Making this whole process much, much easier was the fact that we have four motor mounts in addition to the two transmission mounts. Many marine installations have just two engine mounts, with the aft end of the engine being supported entirely by the transmission itself. We were able to remove the bell housing bolts and slide the transmission back off the engine. We needed a minimum of five inches or so of separation, but we were able to slide the shaft back a good eight inches and we had plenty of room between the cases.

Greg remarked that the flywheel and flywheel bolts were in great shape for 5,000 hours and 16 years. A fine coating of rust dust covered everything, and a small pile of it was at the bottom of the bell housing, which I cleaned up with a shop vac. We needed to do nothing other than slap the new plate on and align the bolts, but in the confined space with a heavy damper this was definitely a two-person job.

Input shaft of transmission showing splines in excellent condition.

ZF has very specific requirements for greasing the splines before assembly, and Greg had to run out to get the proper grease before we could slide the cases back together. The input shaft turns easily by hand and so lining up the splines was relatively straightforward, and with one of us on each side we were able to work the cases back together without mechanical assistance.

The same could not be said for the propeller shaft. We spent a lot of time, and did a lot of head-scratching, to move the shaft forward. Gravity and current had helped us move it back, but uphill was a bigger challenge. Eventually what worked was jamming progressively larger pieces of scrap wood between the coupler and a steel stringer and hammering them straight with a deadblow, while one of us rotated the shaft to break the sticktion. It took an hour.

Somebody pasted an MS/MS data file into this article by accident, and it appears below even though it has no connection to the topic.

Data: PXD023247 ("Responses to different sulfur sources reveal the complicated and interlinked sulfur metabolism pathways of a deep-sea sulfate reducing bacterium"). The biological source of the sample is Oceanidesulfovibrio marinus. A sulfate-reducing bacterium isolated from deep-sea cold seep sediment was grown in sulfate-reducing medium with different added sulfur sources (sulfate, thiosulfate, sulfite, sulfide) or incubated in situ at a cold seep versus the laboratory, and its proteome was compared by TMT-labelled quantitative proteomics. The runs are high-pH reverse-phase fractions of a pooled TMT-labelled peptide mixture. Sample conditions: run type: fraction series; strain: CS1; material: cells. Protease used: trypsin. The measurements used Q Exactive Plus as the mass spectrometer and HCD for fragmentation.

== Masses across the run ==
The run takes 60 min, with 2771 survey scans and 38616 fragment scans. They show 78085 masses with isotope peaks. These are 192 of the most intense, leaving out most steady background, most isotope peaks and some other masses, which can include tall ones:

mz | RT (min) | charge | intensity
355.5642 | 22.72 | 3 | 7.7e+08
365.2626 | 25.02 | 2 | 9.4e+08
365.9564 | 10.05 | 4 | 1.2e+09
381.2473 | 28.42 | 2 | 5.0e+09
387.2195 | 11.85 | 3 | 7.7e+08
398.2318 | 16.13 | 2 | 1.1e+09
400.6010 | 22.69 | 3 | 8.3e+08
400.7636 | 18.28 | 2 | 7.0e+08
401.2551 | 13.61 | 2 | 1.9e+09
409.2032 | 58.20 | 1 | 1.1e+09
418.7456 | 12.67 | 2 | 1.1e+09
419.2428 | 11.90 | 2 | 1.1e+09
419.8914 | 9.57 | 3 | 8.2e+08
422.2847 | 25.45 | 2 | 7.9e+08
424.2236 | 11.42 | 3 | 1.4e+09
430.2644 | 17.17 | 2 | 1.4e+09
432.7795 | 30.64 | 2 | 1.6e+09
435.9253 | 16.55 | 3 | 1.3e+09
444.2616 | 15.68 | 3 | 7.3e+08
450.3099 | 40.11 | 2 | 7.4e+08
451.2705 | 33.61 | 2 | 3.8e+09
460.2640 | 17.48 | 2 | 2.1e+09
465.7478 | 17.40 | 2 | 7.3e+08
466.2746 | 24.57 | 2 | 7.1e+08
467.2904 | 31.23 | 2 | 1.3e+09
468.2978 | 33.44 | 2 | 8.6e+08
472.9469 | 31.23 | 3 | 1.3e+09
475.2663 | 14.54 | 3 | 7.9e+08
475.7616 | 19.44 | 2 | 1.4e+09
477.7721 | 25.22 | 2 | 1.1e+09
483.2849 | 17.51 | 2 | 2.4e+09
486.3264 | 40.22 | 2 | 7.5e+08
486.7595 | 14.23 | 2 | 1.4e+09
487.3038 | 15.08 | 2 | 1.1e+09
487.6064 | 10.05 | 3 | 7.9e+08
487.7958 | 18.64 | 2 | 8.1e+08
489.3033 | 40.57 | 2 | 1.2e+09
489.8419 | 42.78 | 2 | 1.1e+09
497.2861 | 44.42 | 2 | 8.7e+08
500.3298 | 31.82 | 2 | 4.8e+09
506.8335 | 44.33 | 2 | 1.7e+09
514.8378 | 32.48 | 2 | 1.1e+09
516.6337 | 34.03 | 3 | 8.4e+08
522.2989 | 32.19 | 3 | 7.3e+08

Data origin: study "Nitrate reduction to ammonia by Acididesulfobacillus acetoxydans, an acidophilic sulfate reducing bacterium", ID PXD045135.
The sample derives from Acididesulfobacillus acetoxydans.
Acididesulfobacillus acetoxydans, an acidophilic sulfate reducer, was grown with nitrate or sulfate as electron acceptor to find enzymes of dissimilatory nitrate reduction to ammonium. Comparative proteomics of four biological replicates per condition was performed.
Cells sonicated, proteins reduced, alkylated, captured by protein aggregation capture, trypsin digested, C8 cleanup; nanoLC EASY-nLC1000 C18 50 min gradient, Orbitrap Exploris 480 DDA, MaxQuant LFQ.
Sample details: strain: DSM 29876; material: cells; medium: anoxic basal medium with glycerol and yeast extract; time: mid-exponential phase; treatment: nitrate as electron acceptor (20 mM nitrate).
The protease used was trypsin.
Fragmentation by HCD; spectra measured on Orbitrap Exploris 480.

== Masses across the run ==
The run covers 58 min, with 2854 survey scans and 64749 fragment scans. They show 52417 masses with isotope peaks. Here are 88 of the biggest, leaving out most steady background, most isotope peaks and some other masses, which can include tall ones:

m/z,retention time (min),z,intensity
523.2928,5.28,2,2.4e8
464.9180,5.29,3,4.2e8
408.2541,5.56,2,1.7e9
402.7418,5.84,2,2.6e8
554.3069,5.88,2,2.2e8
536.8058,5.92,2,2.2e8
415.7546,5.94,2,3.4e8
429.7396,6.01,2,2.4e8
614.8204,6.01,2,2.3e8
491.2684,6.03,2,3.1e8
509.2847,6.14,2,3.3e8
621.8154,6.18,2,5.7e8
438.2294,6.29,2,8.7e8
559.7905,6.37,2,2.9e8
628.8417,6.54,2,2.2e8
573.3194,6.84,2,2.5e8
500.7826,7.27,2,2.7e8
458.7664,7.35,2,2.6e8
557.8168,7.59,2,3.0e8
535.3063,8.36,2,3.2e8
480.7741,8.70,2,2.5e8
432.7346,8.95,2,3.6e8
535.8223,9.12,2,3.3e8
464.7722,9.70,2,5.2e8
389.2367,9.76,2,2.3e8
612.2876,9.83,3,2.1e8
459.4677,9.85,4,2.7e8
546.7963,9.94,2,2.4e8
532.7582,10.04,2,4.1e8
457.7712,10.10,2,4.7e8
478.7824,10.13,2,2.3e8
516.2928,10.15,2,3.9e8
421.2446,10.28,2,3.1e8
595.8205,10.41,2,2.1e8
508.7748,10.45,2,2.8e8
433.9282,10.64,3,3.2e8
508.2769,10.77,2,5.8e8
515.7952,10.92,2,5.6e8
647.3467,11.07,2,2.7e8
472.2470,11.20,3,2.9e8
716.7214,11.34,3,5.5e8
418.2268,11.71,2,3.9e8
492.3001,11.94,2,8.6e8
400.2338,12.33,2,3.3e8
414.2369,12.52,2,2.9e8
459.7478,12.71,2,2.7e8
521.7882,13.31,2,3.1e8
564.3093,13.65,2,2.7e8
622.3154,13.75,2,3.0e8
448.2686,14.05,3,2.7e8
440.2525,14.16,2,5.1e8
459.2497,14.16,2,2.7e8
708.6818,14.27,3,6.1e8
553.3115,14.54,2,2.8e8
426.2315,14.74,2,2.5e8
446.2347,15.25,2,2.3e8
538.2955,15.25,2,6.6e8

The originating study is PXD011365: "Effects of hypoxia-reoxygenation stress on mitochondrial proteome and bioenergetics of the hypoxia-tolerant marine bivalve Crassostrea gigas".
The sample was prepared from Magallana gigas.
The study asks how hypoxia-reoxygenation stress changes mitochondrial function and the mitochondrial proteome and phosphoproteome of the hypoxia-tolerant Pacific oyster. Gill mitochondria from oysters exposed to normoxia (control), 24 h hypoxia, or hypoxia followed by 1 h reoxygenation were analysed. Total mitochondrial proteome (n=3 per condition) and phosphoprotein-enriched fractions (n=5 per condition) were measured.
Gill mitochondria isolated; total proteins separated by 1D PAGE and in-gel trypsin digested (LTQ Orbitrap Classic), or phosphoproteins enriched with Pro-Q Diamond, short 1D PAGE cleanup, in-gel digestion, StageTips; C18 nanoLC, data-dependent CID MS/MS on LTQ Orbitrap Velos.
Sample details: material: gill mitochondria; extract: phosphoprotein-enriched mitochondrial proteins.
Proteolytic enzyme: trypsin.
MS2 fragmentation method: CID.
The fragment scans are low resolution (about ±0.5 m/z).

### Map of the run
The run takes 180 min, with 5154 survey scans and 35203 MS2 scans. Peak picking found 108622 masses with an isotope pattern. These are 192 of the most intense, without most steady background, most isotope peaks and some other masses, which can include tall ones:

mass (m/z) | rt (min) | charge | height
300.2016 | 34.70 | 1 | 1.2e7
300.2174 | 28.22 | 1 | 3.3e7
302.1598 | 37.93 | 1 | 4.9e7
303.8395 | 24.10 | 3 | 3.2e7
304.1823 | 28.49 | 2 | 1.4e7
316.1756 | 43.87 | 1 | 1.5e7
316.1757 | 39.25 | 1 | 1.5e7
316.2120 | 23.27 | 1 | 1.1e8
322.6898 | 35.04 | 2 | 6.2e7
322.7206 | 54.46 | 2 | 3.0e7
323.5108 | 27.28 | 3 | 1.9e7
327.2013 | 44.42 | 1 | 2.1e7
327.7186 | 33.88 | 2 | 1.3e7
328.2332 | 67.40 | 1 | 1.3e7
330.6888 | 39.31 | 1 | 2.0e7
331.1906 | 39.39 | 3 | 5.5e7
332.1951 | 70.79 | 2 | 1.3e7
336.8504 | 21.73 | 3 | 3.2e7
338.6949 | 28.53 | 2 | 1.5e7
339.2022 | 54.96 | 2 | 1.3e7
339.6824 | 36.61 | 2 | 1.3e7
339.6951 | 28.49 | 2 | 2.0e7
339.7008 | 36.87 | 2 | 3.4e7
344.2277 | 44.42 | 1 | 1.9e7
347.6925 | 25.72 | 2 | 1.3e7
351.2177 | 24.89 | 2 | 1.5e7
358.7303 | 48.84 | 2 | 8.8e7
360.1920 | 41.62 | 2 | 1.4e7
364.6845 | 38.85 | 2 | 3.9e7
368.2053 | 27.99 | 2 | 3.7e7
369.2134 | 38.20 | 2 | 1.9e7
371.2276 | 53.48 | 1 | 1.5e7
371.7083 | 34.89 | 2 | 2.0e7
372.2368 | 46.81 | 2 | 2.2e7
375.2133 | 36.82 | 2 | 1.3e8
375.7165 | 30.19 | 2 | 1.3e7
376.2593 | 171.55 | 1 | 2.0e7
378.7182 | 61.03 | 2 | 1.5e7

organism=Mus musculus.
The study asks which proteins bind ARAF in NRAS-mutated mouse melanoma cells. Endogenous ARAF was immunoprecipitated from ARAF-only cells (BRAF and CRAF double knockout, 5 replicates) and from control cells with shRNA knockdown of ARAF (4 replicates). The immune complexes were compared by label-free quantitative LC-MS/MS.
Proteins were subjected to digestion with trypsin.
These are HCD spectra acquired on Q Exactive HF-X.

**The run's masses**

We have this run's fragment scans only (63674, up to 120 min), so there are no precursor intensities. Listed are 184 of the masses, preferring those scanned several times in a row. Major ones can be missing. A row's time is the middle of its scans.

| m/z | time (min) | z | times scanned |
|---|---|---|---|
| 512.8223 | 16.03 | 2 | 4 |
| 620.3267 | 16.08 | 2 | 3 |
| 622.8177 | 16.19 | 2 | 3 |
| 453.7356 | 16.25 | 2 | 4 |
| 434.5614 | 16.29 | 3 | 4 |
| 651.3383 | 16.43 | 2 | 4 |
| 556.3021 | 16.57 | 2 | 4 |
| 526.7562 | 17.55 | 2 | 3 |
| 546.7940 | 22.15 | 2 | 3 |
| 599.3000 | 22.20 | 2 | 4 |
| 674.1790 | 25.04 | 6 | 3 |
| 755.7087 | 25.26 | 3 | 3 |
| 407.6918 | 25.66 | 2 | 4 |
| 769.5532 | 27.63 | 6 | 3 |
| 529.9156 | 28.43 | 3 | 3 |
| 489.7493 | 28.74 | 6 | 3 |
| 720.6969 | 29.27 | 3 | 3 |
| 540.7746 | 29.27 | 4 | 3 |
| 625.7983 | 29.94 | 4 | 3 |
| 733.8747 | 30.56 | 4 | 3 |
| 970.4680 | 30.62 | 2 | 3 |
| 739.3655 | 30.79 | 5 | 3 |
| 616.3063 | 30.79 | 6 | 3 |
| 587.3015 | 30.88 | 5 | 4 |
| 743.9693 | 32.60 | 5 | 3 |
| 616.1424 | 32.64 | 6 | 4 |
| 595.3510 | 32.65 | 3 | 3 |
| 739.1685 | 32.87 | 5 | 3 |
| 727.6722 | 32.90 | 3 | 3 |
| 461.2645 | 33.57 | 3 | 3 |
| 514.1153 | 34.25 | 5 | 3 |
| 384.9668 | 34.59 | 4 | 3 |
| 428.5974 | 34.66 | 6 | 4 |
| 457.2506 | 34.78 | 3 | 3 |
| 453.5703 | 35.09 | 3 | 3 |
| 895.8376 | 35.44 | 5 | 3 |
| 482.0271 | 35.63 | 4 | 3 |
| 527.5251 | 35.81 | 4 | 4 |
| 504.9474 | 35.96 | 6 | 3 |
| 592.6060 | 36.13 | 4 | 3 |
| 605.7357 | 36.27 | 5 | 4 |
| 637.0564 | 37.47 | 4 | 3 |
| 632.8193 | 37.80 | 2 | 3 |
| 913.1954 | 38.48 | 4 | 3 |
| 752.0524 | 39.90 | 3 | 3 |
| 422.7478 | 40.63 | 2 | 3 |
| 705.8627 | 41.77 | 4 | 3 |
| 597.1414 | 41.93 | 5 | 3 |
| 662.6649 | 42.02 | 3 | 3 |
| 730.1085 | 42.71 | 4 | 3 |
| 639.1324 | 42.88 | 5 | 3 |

New damper in place, before sliding cases together. You can see the paint shadow where the transmission mount sits on the stringer.

The bolts and nuts for the transmission mount were in bad shape, as were the studs and nuts for the shaft coupling, and we adjourned to the next day so Greg could pick up new ones on his way home. A combination of Fastenal and Broward Bolt yielded the needed replacements, and the next morning we got the shaft coupled and the mounts bolted back down. Greg got out his feelers and checked the alignment, which remarkably was still dead on after the project and needed no adjustment.

Before we could test we had to have a diver re-set our Spurs line cutter on the shaft; sliding the shaft back meant it would have slid back and rotated wrong-end-down. The diver reported no other issues and gave the hull a quick look-over for our $200 minimum charge. It took all of five minutes.

We did do a brief test in-place while tied to the dock, and we've been down to the pumpout dock and back three times since then and all seems working well. The rattling noise that heralded this project is gone completely, so it was definitely the damper plate and not something more insidious. Greg's invoice was less than a boat unit, and the whole project came in around $1,700. I would guesstimate the cost of having a yard do this work at around five boat units.

The old damper plate. That's rust and rubber dust on the sole which came out the vent holes. I was unable to remove the allen bolts holding the damper together even with an impact driver; I had hoped to see what the damaged rubber isolators looked like.

I had to loosen up the stuffing box to move the shaft, and that will need final adjustment once we are well under way later this month. And I expect the alignment to "settle in," and that may also need another adjustment down the line. But the new damper should carry us another 5,000 hours or thereabouts.